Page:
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RunsWithMustangs 04-08-2013 08:56 PM

Barn Sour Question
I discovered that my horse is barn sour. Nothing too horrible, she just gets jumpy and tries to turn around, but I want her to be more comfortable with it. My plan was to just take her for little walks away from the barn, each day getting a little farther away. Then riding, getting a little farther each time, etc. Does this sound effective? The way we would have to walk is in a ditch along a busy county road, so I couldn't do any lunging or anything.

Thanks for reading!:D

TheAQHAGirl 04-08-2013 09:08 PM

From what I've heard/seen it has worked for some people and some others it hasn't.

Another thing I have been told (and I've done so myself with a older horse) is to go on a trail ride and if the horse wants to turn around and go back to the barn, then let the horse to back. But the second he gets to the barn work him. Whether its you lunging him or making him work in small circles just work him. And then offer the trail ride to him as a place of rest.

You want to give him the idea that when he wants to run back to the barn, hes going to get worked and the only time he gets to relax and enjoy himself is when hes on the trail.

thenrie 04-08-2013 09:58 PM

One thing that contributes to a horse being barn-sour is that most people go for a ride, then, as soon as they get back to the barn, they feed the horse. That would make me barn-sour! Try feeding before the ride, or giving the horse a good workout once you get back to the barn, and feed later.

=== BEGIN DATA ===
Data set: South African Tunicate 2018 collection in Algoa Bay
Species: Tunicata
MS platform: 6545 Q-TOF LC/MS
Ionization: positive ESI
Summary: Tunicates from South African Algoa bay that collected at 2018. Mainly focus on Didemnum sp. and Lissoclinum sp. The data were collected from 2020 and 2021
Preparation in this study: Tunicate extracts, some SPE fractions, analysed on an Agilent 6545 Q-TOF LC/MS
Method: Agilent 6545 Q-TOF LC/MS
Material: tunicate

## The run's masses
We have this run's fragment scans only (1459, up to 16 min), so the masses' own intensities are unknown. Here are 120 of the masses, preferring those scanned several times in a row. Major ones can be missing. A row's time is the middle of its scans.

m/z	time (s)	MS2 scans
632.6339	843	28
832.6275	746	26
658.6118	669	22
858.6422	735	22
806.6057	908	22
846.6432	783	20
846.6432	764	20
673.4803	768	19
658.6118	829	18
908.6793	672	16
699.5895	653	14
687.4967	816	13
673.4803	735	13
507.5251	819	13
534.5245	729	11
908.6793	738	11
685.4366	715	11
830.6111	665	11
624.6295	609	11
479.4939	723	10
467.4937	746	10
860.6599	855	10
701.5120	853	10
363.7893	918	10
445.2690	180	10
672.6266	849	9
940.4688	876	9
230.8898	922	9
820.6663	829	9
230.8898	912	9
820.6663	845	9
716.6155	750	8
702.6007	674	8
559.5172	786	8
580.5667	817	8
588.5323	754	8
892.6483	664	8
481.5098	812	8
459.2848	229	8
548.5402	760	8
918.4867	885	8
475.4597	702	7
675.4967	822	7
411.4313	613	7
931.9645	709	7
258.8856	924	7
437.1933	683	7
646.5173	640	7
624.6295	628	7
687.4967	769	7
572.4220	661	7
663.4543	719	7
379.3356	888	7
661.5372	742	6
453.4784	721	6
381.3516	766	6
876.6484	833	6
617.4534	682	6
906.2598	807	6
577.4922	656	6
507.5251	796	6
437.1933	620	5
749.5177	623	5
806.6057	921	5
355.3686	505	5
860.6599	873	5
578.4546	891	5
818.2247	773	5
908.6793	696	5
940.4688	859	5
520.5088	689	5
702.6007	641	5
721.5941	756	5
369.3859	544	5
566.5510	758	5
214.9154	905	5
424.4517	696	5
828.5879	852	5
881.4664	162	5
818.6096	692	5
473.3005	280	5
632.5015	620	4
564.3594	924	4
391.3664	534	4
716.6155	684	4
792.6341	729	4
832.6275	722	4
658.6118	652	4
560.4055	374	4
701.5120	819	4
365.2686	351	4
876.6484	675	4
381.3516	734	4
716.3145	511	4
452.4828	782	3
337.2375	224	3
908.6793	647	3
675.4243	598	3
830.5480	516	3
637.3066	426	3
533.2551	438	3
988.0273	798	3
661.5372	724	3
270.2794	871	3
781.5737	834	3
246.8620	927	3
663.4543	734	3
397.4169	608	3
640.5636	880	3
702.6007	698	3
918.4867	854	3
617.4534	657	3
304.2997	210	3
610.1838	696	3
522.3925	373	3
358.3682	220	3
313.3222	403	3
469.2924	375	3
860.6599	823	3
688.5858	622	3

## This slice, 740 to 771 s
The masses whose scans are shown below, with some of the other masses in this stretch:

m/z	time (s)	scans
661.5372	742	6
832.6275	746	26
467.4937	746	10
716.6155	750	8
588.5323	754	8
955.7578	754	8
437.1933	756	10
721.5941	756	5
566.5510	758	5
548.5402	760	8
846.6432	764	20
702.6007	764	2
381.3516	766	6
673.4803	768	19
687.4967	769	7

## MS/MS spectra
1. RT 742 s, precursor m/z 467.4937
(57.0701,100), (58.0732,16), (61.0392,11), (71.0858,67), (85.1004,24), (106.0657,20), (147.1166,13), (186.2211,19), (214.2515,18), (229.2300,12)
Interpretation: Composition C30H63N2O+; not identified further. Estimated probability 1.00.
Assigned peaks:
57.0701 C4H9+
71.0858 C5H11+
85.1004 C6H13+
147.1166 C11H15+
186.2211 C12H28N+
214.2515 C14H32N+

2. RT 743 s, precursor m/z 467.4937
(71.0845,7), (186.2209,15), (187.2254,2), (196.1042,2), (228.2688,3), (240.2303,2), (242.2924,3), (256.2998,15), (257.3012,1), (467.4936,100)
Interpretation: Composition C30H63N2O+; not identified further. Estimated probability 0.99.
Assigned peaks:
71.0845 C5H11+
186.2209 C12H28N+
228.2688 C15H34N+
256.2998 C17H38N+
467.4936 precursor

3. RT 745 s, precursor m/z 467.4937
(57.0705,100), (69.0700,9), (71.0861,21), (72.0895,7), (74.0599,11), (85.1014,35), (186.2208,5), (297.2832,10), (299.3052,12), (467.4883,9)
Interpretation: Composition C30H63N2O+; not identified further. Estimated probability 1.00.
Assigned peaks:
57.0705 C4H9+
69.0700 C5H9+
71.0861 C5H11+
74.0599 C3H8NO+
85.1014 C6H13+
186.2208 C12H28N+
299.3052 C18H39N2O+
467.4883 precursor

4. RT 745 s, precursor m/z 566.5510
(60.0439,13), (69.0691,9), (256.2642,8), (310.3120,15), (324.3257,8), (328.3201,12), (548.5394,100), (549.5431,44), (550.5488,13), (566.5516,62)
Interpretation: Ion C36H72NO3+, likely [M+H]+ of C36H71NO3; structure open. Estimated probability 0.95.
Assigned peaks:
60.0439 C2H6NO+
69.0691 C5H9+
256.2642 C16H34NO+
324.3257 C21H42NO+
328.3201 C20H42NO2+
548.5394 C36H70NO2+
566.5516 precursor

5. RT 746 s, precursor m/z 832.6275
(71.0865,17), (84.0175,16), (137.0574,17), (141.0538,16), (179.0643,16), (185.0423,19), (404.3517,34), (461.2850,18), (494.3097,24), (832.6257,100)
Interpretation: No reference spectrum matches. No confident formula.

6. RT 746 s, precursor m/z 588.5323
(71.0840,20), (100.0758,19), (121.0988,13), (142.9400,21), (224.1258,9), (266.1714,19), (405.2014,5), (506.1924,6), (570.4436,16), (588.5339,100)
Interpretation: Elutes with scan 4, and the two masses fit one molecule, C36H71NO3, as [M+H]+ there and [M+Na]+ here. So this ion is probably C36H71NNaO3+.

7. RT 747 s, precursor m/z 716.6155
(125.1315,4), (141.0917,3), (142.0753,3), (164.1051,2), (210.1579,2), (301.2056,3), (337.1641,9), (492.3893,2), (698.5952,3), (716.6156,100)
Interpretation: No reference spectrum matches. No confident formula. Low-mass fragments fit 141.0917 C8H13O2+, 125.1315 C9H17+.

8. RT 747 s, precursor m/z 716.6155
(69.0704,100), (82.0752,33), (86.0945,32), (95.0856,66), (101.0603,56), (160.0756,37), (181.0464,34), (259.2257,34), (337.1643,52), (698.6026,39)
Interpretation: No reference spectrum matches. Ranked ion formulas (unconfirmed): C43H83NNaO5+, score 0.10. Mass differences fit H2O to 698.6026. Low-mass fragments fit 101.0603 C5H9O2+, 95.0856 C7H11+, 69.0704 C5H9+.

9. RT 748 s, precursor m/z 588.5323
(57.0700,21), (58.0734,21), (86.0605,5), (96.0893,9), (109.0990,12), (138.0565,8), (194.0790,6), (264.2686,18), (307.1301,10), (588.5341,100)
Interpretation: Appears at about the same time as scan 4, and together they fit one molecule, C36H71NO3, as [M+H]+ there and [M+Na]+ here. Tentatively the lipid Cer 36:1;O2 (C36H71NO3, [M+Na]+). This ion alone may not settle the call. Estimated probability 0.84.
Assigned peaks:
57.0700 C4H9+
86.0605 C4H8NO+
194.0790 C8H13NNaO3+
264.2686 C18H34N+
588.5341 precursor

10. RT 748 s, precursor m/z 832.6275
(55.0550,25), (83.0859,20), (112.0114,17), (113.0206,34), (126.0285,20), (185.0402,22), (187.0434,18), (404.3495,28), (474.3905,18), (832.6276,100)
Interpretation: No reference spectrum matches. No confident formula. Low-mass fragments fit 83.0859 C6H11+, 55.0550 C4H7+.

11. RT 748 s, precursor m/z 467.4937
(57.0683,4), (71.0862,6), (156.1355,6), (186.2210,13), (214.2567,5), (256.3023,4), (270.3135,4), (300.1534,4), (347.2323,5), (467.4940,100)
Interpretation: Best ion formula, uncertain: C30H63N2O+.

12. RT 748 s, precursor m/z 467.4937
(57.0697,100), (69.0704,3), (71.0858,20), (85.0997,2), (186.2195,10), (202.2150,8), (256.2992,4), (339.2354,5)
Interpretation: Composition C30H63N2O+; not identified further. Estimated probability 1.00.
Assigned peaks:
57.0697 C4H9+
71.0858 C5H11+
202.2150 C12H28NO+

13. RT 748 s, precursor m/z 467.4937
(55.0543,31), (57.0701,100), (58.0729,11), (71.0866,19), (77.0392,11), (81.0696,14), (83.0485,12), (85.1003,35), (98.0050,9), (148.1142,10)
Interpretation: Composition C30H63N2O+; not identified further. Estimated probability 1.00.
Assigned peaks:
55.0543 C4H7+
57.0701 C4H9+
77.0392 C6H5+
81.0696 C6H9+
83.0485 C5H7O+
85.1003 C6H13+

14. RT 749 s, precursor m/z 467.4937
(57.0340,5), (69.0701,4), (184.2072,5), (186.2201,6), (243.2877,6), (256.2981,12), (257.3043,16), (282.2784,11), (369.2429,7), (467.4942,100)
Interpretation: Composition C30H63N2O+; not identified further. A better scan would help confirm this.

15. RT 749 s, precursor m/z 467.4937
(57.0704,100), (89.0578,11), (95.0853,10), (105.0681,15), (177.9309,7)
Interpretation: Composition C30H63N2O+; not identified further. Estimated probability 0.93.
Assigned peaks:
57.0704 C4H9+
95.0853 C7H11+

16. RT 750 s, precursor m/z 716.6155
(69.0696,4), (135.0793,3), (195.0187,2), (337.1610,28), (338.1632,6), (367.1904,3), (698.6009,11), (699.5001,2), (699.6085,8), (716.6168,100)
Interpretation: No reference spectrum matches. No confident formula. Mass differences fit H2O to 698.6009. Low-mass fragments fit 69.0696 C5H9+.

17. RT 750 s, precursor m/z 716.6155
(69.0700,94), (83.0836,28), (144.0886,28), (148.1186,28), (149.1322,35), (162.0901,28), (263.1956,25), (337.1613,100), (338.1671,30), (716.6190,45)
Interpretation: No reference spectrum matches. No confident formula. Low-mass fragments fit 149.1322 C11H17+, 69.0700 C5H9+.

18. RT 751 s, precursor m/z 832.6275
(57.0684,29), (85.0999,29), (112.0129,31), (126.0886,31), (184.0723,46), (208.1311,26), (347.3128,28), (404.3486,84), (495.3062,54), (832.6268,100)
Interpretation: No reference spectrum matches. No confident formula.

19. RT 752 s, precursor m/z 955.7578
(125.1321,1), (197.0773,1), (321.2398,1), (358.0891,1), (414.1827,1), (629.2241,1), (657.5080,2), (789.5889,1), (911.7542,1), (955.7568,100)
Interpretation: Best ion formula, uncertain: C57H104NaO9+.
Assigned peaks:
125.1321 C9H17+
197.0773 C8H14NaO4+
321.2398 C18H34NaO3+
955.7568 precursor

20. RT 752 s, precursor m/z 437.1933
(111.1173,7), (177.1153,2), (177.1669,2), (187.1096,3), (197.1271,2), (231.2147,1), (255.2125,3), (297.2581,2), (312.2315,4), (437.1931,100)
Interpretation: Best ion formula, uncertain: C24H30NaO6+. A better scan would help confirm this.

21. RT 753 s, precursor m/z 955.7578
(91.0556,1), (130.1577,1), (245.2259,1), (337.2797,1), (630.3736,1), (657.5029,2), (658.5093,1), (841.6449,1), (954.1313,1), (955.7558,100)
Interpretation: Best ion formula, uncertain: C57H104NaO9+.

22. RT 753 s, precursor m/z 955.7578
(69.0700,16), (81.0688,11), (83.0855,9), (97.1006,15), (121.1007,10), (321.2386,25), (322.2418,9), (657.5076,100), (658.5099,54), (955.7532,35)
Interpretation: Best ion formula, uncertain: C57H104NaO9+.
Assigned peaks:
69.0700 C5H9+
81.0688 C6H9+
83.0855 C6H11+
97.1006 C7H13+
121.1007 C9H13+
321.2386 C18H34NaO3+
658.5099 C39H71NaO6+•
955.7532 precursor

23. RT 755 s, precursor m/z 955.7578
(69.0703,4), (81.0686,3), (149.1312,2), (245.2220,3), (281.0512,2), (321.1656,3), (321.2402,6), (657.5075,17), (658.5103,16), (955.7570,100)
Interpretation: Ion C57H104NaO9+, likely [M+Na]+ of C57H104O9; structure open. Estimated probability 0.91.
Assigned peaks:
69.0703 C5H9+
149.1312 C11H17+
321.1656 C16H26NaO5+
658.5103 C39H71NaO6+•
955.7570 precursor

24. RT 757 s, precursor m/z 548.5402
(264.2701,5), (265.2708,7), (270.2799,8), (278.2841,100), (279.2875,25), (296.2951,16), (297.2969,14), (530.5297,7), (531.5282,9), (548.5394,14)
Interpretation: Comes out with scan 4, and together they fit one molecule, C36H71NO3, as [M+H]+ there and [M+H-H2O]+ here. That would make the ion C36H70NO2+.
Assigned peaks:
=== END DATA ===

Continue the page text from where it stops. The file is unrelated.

Also, I disagree with taking it a little at a time. Take the horse out and ride until you are done. In my experience, once you assert control, barn sour horses normally start acting better as the ride progresses, especially once they get out of ear-shot of the other horses.

Secondly, I NEVER go faster than a trot when heading back to the barn. I normally walk from the time we make the turn back. There's little chance of a horse getting out of your control at a walk.

Saddlebag 04-08-2013 10:09 PM

If you are concerned about riding away then by all means take the horse for a walk but before you do, place a pan with a small amount of feed in it about the place she really wants to turn back. Each time set the pan a little farther away. After a few times she'll start looking forward to it and less about the barn/horses. When it's a good few hundred yards away, then do the same only ride her there. She'll be looking forward to her goodies.

Palomine 04-08-2013 10:30 PM

Also can just sit her out. Literally.

Don't battle with her, just sit on her and if she moves off in right direction, let her go, but no praise/pets.

If wheels towards barn, turn her in your direction and just sit.

And agree with not dragging this out.

Feed idea is good but I would not do the little bit each time and further, as I would get her to where I felt like feeding, do it, and then ride on.

RunsWithMustangs 04-09-2013 05:37 PM

Ok, I'll try something and see how it goes. Thanks everybody!